July 12, 2013
These are extraordinary times.
Of course, I’m not the first person to say these words. That’s how JFK kicked off his man on the moon speech in May 1961. He also said (slightly paraphrased), “We choose to go to the moon in this decade — not because it is easy, but because it is hard.” It’s an inspirational line, but come on. The real reason that JFK decided to put a man on the moon wasn’t because it was difficult. It was because just one month earlier, Yuri Gagarin — a Soviet! — had become the first man to go into space. Putting a man on the moon wasn’t just some lofty scientific experiment. It was a battle between democracy and communism. It was a mission to win the hearts and minds of Americans and of people all over the world.
To achieve this mission, NASA needed to innovate.
One of the most critical things it needed to develop was a spacesuit that would keep the astronauts alive on the lunar surface — and for many years, NASA thought it was going to get its innovation from science fiction. The organization, for example, built many spacesuits with hard exoskeletons that made the astronauts look like manly, rugged bad asses.
But the real space suit innovation didn’t come from science fiction. It came from women’s underwear.
One company, Playtex, was thinking about the spacesuit opportunity differently. Playtex executives saw how they could combine the latex in their girdles with the nylon tricot from their bras to create a protective layer that could hold up to harsh demands of space.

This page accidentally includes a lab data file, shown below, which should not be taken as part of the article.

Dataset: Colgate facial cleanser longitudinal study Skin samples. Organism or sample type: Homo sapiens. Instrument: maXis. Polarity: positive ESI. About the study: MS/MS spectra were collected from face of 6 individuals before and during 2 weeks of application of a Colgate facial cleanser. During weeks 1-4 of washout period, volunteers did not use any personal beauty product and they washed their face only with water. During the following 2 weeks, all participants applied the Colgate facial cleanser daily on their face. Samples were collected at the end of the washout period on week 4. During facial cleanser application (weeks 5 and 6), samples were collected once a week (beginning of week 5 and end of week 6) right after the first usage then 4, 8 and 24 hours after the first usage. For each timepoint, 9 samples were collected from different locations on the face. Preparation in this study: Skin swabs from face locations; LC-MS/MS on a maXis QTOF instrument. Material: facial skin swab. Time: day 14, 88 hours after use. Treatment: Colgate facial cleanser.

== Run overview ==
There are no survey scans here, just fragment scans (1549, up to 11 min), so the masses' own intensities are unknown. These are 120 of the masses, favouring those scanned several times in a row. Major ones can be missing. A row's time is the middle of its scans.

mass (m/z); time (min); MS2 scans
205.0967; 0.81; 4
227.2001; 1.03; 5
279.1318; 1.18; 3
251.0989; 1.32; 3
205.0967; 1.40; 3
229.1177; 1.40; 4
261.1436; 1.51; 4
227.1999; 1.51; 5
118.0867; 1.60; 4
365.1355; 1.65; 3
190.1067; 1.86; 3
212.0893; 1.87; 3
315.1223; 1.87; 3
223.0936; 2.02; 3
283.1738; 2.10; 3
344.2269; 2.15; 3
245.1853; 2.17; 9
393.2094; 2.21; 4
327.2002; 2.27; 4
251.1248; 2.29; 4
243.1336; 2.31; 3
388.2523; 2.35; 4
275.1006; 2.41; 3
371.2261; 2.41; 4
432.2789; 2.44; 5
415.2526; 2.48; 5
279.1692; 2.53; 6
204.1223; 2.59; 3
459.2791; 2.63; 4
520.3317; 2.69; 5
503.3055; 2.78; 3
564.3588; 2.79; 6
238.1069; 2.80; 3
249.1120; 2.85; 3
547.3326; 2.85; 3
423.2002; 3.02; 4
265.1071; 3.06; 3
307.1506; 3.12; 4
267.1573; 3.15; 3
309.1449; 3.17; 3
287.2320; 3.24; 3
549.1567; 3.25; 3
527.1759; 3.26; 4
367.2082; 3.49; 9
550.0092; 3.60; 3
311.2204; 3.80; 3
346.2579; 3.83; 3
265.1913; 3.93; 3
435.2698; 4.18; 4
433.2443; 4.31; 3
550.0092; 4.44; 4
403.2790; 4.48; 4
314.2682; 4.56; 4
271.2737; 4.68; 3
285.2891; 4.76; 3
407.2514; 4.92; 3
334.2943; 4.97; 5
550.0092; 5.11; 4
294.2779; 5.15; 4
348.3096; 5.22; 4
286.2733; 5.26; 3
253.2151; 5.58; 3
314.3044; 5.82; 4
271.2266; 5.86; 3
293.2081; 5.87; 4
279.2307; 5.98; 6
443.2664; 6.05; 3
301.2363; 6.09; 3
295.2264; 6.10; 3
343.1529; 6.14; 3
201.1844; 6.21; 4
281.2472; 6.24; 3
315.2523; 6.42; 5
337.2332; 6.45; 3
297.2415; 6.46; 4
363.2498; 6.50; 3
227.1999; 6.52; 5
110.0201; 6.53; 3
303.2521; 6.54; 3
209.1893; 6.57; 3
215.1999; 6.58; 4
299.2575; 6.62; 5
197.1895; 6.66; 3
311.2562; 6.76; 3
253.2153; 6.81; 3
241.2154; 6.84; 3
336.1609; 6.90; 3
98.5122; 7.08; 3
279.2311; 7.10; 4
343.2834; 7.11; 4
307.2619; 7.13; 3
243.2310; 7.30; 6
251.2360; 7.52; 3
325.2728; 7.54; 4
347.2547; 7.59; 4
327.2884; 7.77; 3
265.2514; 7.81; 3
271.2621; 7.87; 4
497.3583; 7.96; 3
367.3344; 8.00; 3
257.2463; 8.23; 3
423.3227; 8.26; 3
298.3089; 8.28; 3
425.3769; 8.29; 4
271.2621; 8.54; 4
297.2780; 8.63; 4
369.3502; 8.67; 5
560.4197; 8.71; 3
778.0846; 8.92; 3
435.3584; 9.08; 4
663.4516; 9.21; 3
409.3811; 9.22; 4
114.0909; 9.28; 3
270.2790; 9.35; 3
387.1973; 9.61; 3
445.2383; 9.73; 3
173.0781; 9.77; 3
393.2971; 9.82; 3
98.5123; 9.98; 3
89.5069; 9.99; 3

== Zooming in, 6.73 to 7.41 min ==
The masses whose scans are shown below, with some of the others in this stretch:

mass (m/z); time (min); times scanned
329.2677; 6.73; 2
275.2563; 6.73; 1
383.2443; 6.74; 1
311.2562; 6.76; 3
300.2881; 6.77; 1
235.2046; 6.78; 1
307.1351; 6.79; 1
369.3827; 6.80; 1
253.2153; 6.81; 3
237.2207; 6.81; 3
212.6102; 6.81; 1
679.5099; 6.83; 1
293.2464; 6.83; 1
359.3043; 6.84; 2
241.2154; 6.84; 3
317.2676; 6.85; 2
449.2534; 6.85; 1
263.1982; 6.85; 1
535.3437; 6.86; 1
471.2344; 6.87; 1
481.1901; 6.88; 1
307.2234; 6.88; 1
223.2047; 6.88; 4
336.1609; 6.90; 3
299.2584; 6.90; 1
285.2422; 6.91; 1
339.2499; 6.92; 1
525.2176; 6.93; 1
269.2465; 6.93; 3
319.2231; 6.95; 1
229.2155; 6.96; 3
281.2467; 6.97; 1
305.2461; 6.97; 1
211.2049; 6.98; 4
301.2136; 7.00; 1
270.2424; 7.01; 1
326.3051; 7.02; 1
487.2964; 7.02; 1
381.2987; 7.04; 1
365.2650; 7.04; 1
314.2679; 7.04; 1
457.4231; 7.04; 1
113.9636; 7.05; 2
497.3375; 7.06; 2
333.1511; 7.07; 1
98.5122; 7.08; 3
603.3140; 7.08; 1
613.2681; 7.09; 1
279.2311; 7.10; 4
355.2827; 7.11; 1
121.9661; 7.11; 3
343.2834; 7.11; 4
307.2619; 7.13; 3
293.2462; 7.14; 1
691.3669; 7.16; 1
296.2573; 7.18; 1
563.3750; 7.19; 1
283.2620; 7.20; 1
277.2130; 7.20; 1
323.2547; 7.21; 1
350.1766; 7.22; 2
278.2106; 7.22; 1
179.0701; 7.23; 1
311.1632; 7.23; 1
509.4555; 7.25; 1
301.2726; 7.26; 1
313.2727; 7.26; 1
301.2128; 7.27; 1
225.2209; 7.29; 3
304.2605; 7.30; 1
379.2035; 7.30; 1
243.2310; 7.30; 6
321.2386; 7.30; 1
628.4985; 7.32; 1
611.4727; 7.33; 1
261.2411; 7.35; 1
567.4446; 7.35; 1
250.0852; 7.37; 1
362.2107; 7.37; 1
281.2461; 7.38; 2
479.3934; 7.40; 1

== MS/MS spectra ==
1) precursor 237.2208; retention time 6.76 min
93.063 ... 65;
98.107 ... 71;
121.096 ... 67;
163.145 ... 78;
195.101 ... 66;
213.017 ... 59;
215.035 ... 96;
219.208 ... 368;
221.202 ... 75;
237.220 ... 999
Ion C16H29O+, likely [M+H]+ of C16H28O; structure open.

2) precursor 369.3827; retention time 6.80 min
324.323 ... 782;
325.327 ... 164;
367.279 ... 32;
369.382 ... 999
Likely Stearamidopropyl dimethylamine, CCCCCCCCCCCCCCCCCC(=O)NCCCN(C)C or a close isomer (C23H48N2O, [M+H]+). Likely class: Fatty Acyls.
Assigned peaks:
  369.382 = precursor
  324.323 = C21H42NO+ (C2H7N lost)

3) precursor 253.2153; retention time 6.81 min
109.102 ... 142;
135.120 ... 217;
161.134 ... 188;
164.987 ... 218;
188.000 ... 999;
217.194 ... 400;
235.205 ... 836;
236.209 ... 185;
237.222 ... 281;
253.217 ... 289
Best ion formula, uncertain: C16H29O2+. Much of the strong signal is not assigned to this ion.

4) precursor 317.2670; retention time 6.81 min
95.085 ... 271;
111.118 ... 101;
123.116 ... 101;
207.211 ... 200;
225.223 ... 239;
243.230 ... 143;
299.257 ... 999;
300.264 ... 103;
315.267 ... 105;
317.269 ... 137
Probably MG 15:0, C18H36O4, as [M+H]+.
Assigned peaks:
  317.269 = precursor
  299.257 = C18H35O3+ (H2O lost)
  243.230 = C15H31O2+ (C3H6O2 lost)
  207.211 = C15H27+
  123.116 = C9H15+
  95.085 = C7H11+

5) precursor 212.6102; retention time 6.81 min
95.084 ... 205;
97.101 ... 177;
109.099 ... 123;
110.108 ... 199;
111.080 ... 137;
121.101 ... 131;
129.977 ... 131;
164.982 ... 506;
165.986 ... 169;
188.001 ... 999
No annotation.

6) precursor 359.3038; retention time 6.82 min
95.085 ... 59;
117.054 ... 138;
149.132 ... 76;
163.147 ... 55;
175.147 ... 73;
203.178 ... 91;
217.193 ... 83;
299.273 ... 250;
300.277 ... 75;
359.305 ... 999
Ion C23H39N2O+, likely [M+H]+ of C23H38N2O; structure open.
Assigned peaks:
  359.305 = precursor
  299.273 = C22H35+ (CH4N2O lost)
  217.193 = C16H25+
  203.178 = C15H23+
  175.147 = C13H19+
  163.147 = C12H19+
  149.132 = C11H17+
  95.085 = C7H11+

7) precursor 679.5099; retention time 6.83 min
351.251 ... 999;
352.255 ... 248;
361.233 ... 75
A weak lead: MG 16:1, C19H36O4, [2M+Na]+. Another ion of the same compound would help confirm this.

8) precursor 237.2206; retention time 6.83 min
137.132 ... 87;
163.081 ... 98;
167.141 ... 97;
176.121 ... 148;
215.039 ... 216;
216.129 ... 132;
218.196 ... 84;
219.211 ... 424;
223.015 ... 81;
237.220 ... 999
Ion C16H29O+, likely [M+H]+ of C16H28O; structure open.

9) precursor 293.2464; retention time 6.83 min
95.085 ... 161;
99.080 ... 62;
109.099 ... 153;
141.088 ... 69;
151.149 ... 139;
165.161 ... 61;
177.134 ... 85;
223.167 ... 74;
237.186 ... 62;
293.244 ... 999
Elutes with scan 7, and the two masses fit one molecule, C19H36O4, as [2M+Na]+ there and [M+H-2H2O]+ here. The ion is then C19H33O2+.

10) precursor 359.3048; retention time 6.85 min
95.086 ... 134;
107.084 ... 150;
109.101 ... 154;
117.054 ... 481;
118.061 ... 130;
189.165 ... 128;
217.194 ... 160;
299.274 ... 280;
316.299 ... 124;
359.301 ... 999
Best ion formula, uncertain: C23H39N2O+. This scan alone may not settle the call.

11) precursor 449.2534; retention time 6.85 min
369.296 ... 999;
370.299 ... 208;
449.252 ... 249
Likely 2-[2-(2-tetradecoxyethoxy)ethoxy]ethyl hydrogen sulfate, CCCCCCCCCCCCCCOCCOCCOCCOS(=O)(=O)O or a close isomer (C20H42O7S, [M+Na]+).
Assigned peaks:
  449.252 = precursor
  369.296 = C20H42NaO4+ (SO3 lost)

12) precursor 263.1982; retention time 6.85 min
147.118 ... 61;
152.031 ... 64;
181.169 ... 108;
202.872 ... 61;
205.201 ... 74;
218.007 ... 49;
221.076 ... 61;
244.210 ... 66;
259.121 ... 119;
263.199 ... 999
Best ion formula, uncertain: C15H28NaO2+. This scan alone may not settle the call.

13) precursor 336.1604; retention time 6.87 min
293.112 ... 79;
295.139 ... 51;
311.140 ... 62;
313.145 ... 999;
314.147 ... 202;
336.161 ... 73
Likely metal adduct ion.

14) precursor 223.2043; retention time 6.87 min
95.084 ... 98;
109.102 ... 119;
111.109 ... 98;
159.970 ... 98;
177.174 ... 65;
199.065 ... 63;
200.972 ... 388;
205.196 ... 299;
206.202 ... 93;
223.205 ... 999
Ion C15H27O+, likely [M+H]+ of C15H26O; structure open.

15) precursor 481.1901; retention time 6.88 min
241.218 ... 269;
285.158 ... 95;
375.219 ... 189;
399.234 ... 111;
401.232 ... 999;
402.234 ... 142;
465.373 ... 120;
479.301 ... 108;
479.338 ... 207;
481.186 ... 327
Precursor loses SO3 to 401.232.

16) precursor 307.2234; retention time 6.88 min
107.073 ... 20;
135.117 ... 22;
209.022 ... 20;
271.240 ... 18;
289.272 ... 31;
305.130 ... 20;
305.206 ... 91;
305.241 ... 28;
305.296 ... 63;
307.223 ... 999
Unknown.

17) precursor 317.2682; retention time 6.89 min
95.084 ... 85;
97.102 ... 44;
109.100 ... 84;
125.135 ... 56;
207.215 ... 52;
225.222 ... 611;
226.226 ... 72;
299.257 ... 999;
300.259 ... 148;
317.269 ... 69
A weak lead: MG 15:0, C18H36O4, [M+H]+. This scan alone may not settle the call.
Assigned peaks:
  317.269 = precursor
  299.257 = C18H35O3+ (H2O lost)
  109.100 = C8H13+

And so, it wasn’t NASA engineers who assembled the Apollo spacesuits. It was seamstresses. Incredibly skilled seamstresses, I might add, who drew upon their knowledge of garment making and the human body — and then sewed with an accuracy tolerance that was less than a sixty-fourth of an inch. Their hand-crafted spacesuit was one of the key innovations that enabled NASA to get a man on the moon, and the US to win the space race.
If you’re reading this post, you’re most likely in a race of your own: the customer experience race. In a recent Forrester survey of 100 customer experience professionals, nearly half of respondents said that their executive team’s strategy for customer experience is market differentiation. And an ambitious 13% said that they’ll settle for nothing less than having the best customer experience across every industry.
To achieve this mission, companies need to innovate.
Unfortunately, many get caught up in the bright shiny objects afforded by the latest technology — today’s equivalent of basing spacesuit designs in science fiction. And while technology is certainly an effective enabler of great customer experiences, it often distracts executives from leveraging key corporate assets — like the business model and brand — in innovation efforts.
To learn more about customer experience innovation done right, check out this short video from my keynote at Forrester’s Customer Experience Forum in NYC. (You’ll find more conference video highlights on YouTube!)